Sony’s E3 2016 conference began with an epic orchestral piece and the unveiling of the long anticipated return of PlayStation’s favorite rage monster, Kratos, and while the biggest badass to ever step across the Greek mythos is back, he’s perhaps a kinder, gentler Kratos than we remember.
Taking a deeper look into the game, we are to presume it takes place several years in the future at a different point of pre-history. Kratos now has had a second chance at a normal life, as we are introduced to his son, and like most people, having a child has changed the king of killing. He sees things a bit differently, now and is trying to control his temper. Godhood was thrust upon him without choice. His human side and god side conflict with each other creating his eternal rage, but this new lease of life has allowed him to reconnect with his humanity. It’s a struggle, one Kratos fails at often, but he is trying to be more Bruce Banner than Incredible Hulk.
Kratos instructs his son to hunt a deer, he takes aim with a bow and misses, scaring the deer away. This angers Kratos greatly who orders the boy to go after the deer when they are attacked by some strange looking creatures which Kratos dispatches quite handily with the use of a new axe, that is decorated with runes and after throwing it, returns to him, similar to Thor with Mjolnir. After this the two continue to walk this snowy path and it’s clear that Kratos isn’t in Greece anymore. This colder, harsher climate and the runes and writing on the structures show us signal to us that Kratos’ new journey will have him up against the Norse Gods this time.
Suddenly Kratos and son are attacked by what is likely a frost giant wielding an enormous carved piece of wood, also with runes on it. These runes glow and the giant seems to be able to wield fire straight from his fingertips as well, giving him multiple ways to attack. Kratos isn’t having any of this and after getting in a few hits (including his son getting a couple hits with is bow), “Spartan Rage” becomes available and with the click of L3 and R3 together, Kratos charges up the giant and cold-clocks him, taking off pieces of his tusks in the process before slamming his down into the ground and yelling for his son to finish him off. The boy hesitates, and misses the giant, shooting Kratos in his armor with the arrow. Kratos finishes off the monster and the boy tries to apologize. Instead of getting mad, Kratos simply tells him his deer is getting away and the hunt is back on.
They eventually get to a clearing and spot the deer. It’s at this point the game changes to give you control of the boy who is learning from Kratos to breathe calmly and shoot it as a target instead of an animal, and he dispatches the deer quickly. Typically this would’ve been a cutscene, but the Sony Santa Monica team likes to interweave interactivity with cinematics with they can so from time to time the game will change player point-of-view to allow for this. There is a dedicated button on the controller to interact with Kratos’ son and how you load out or upgrade the boy over the course of the game will change things. He’s never a burden, and is exceptionally competent, passively moving about the battlefield, in a space with 15 enemies, he’ll start to pick off the lesser foes while Kratos takes on the major threats.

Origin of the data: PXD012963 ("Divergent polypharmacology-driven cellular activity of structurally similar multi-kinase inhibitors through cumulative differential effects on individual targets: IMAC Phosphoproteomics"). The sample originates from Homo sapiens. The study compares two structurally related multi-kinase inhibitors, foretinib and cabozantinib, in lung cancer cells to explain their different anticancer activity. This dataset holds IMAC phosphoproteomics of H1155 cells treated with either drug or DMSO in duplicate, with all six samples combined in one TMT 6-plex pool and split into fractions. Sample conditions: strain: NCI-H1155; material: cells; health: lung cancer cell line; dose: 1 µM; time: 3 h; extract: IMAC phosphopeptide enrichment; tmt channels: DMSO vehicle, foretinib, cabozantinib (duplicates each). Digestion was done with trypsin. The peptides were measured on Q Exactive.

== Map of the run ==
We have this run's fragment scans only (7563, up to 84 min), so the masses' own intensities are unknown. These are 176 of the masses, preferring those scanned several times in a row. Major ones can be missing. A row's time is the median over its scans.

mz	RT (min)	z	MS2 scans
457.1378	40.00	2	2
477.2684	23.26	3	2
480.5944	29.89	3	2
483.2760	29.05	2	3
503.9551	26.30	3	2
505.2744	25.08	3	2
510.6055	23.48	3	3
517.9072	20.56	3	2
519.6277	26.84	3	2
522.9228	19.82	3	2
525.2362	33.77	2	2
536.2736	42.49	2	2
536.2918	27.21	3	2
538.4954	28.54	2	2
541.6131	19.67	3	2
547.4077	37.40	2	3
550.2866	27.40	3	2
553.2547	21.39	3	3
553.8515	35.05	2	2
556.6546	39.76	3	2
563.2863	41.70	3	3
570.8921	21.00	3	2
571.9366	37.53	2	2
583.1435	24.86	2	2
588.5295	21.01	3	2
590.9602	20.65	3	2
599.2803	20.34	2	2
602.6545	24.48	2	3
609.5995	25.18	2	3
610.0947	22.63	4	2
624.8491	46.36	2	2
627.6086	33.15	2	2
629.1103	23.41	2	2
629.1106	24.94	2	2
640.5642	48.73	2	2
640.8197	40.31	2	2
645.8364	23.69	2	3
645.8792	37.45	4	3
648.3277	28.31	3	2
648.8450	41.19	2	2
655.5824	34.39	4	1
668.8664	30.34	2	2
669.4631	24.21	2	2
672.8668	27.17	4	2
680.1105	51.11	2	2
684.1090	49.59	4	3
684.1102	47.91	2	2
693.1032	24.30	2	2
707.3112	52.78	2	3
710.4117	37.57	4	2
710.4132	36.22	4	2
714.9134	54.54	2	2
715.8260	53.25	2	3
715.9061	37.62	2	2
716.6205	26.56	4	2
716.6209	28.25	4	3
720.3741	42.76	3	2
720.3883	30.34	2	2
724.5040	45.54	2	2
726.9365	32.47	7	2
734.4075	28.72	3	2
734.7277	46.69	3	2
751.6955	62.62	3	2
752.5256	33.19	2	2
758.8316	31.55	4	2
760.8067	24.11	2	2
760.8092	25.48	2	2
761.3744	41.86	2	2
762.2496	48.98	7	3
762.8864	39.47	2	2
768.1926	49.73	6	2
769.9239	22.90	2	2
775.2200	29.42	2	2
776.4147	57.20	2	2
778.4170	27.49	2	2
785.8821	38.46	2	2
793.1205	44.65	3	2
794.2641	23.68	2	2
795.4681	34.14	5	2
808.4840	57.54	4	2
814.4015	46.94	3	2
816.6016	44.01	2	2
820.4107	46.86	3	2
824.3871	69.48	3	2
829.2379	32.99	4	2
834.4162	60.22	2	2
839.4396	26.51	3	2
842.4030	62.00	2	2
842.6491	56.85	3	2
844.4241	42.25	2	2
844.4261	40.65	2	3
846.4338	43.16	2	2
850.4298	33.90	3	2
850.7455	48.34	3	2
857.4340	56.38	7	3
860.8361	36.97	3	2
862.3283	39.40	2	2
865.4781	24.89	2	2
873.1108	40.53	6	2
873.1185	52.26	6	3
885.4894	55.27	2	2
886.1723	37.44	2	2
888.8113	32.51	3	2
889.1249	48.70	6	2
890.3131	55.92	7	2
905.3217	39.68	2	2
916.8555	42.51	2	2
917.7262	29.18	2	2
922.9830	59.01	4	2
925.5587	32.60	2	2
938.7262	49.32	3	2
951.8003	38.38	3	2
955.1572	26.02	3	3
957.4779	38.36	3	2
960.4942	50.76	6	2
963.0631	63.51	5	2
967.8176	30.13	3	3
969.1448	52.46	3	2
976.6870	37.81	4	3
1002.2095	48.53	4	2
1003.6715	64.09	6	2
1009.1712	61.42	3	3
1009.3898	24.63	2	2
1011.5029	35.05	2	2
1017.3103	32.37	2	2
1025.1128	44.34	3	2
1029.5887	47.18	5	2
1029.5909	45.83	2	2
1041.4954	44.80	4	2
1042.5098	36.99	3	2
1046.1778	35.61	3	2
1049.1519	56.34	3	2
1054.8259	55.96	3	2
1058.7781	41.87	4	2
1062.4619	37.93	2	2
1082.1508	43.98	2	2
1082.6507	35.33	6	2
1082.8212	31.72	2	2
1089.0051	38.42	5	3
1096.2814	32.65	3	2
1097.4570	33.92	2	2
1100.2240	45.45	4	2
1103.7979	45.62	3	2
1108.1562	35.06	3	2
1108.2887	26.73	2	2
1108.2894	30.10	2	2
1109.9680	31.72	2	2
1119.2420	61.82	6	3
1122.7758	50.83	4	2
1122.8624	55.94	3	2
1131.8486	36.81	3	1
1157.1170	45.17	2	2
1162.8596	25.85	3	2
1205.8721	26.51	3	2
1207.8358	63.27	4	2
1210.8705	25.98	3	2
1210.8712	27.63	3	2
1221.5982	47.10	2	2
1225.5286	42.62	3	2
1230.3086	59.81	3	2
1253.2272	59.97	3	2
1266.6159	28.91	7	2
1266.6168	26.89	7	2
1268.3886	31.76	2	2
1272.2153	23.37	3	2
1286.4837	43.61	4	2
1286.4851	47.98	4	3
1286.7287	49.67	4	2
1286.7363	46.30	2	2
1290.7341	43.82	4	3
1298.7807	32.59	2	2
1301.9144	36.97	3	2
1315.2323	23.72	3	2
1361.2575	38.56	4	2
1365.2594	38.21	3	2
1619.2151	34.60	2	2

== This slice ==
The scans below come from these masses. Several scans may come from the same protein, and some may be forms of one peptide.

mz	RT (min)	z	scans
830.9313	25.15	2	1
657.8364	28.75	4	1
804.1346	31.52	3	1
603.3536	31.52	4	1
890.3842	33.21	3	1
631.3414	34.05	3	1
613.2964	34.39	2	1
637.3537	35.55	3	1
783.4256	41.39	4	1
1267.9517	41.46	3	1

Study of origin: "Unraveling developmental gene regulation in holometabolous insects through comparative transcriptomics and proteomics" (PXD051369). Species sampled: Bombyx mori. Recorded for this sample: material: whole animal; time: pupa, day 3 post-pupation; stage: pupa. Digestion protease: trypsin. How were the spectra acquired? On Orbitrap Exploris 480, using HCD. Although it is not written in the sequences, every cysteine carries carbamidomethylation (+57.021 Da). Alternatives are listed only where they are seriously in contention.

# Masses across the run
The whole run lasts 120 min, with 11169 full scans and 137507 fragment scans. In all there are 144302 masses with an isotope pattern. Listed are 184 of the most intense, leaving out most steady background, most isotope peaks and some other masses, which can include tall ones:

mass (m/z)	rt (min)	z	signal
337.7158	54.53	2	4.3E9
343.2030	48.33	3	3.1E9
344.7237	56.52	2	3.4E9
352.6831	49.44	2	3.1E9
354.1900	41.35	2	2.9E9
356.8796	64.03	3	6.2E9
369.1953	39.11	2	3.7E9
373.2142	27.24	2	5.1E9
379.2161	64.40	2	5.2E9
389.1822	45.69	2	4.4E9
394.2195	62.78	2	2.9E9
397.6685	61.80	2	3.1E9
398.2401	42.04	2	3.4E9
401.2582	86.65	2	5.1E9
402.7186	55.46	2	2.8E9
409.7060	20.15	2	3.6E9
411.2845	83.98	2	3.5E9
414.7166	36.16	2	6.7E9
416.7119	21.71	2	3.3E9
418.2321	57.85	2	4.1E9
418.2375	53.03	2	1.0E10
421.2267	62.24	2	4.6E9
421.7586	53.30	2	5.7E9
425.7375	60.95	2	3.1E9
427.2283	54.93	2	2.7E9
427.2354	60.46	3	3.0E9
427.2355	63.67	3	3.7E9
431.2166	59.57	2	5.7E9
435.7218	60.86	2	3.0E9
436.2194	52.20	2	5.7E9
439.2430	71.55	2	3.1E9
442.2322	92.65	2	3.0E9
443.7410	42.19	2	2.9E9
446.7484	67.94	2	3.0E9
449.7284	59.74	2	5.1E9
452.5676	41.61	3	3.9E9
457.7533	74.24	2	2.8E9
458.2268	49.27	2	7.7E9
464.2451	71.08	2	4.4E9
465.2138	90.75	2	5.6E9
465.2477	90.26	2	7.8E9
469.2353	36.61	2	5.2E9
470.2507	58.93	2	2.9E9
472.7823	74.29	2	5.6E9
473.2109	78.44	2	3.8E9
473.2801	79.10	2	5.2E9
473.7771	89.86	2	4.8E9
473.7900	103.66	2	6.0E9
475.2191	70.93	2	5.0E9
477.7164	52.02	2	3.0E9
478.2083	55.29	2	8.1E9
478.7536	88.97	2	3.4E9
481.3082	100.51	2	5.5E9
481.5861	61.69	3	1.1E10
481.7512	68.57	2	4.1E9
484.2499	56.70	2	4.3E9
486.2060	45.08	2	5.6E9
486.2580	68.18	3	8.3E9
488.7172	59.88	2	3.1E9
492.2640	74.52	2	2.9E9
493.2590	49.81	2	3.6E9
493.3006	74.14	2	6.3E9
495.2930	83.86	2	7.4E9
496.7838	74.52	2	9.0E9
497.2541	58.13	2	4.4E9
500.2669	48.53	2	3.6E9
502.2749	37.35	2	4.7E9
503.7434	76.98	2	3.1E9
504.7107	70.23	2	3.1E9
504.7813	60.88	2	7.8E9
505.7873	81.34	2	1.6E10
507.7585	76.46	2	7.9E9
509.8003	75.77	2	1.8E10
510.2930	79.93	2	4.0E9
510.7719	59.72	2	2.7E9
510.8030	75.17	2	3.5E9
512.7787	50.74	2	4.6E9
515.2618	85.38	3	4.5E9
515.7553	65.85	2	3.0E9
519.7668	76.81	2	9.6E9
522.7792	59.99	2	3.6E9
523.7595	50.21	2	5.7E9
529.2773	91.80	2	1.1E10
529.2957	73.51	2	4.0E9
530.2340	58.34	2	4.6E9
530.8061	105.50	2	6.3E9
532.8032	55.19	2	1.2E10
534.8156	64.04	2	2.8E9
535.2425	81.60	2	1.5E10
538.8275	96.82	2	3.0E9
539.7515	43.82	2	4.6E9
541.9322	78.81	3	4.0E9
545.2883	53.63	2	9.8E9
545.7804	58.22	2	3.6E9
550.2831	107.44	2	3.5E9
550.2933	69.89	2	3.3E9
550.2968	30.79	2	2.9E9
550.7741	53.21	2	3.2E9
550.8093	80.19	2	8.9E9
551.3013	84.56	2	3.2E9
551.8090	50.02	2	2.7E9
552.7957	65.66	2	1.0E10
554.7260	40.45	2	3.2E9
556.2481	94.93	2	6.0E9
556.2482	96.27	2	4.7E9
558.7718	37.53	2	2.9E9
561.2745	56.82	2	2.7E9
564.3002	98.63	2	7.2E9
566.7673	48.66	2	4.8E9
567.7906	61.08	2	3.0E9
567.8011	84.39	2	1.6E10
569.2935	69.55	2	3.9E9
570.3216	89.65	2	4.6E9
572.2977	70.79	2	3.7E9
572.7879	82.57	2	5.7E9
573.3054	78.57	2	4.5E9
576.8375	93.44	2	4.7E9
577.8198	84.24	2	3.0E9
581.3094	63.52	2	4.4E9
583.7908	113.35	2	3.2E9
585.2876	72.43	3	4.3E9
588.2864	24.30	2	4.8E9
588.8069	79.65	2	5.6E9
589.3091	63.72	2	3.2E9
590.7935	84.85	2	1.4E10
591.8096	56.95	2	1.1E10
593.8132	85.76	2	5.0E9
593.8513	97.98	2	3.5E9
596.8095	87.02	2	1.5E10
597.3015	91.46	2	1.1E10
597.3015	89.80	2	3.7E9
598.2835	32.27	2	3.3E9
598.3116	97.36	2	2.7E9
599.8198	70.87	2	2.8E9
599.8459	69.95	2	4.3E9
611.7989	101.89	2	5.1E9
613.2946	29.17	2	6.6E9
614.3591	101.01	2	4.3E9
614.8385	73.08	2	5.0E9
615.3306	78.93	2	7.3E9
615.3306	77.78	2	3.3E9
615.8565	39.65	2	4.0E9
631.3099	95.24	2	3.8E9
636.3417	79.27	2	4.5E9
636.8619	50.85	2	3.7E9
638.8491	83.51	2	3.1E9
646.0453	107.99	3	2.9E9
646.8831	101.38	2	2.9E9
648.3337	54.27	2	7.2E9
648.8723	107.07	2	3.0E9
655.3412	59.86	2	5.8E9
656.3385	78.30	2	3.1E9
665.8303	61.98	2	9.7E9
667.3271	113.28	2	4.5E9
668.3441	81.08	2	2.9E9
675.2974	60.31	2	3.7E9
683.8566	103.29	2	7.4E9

Following the arrow shot, they walk down to the body of the beast, and we see one last bonding moment between father and son as Kratos teaches him to put the animal out of its misery and kill it. Proud of this moment Kratos goes to reach for the boy to pat him on his back, but is still awkward amongst his fellow humans and pulls away, as the rest of the landscape around them comes into focus we see a giant dragon flying, and the demo is over.
The rest of the family unit was not revealed, but wherever the rest of them are, it is now known that this is going to be a major part of the God of War storyline. God of War conversations between Sony Santa Monica and Sony were held for a little over a year before the game was finally green-lit and Sony has been in full support since, allowing Corey Barlog and the rest of the Sony Santa Monica team to tell this new story and paint their own image of Norse mythology, as well as make some changes to the evolving franchise.
Perhaps the biggest noticeable change is the camera is up much closer on Kratos, in a more over-the-shoulder view, which is not typical for a game built around melee combat but at no point during the fighting does it seem like the camera is an issue. Other changes are in store for Kratos but we know that fundamentally the studio has kept Kratos and his history intact, so the first chapter of his life and the 7 games throughout the Greek era are maintained, as well as the pick-up-and-play accessibility to the game, though mastery of all of the God of War’s moves will take some time. The team is going right back to work on the game after E3 and we’ll see more of it as it gets closer to completion, but there is currently no release schedule, so we may be looking at more of this game at E3 2017.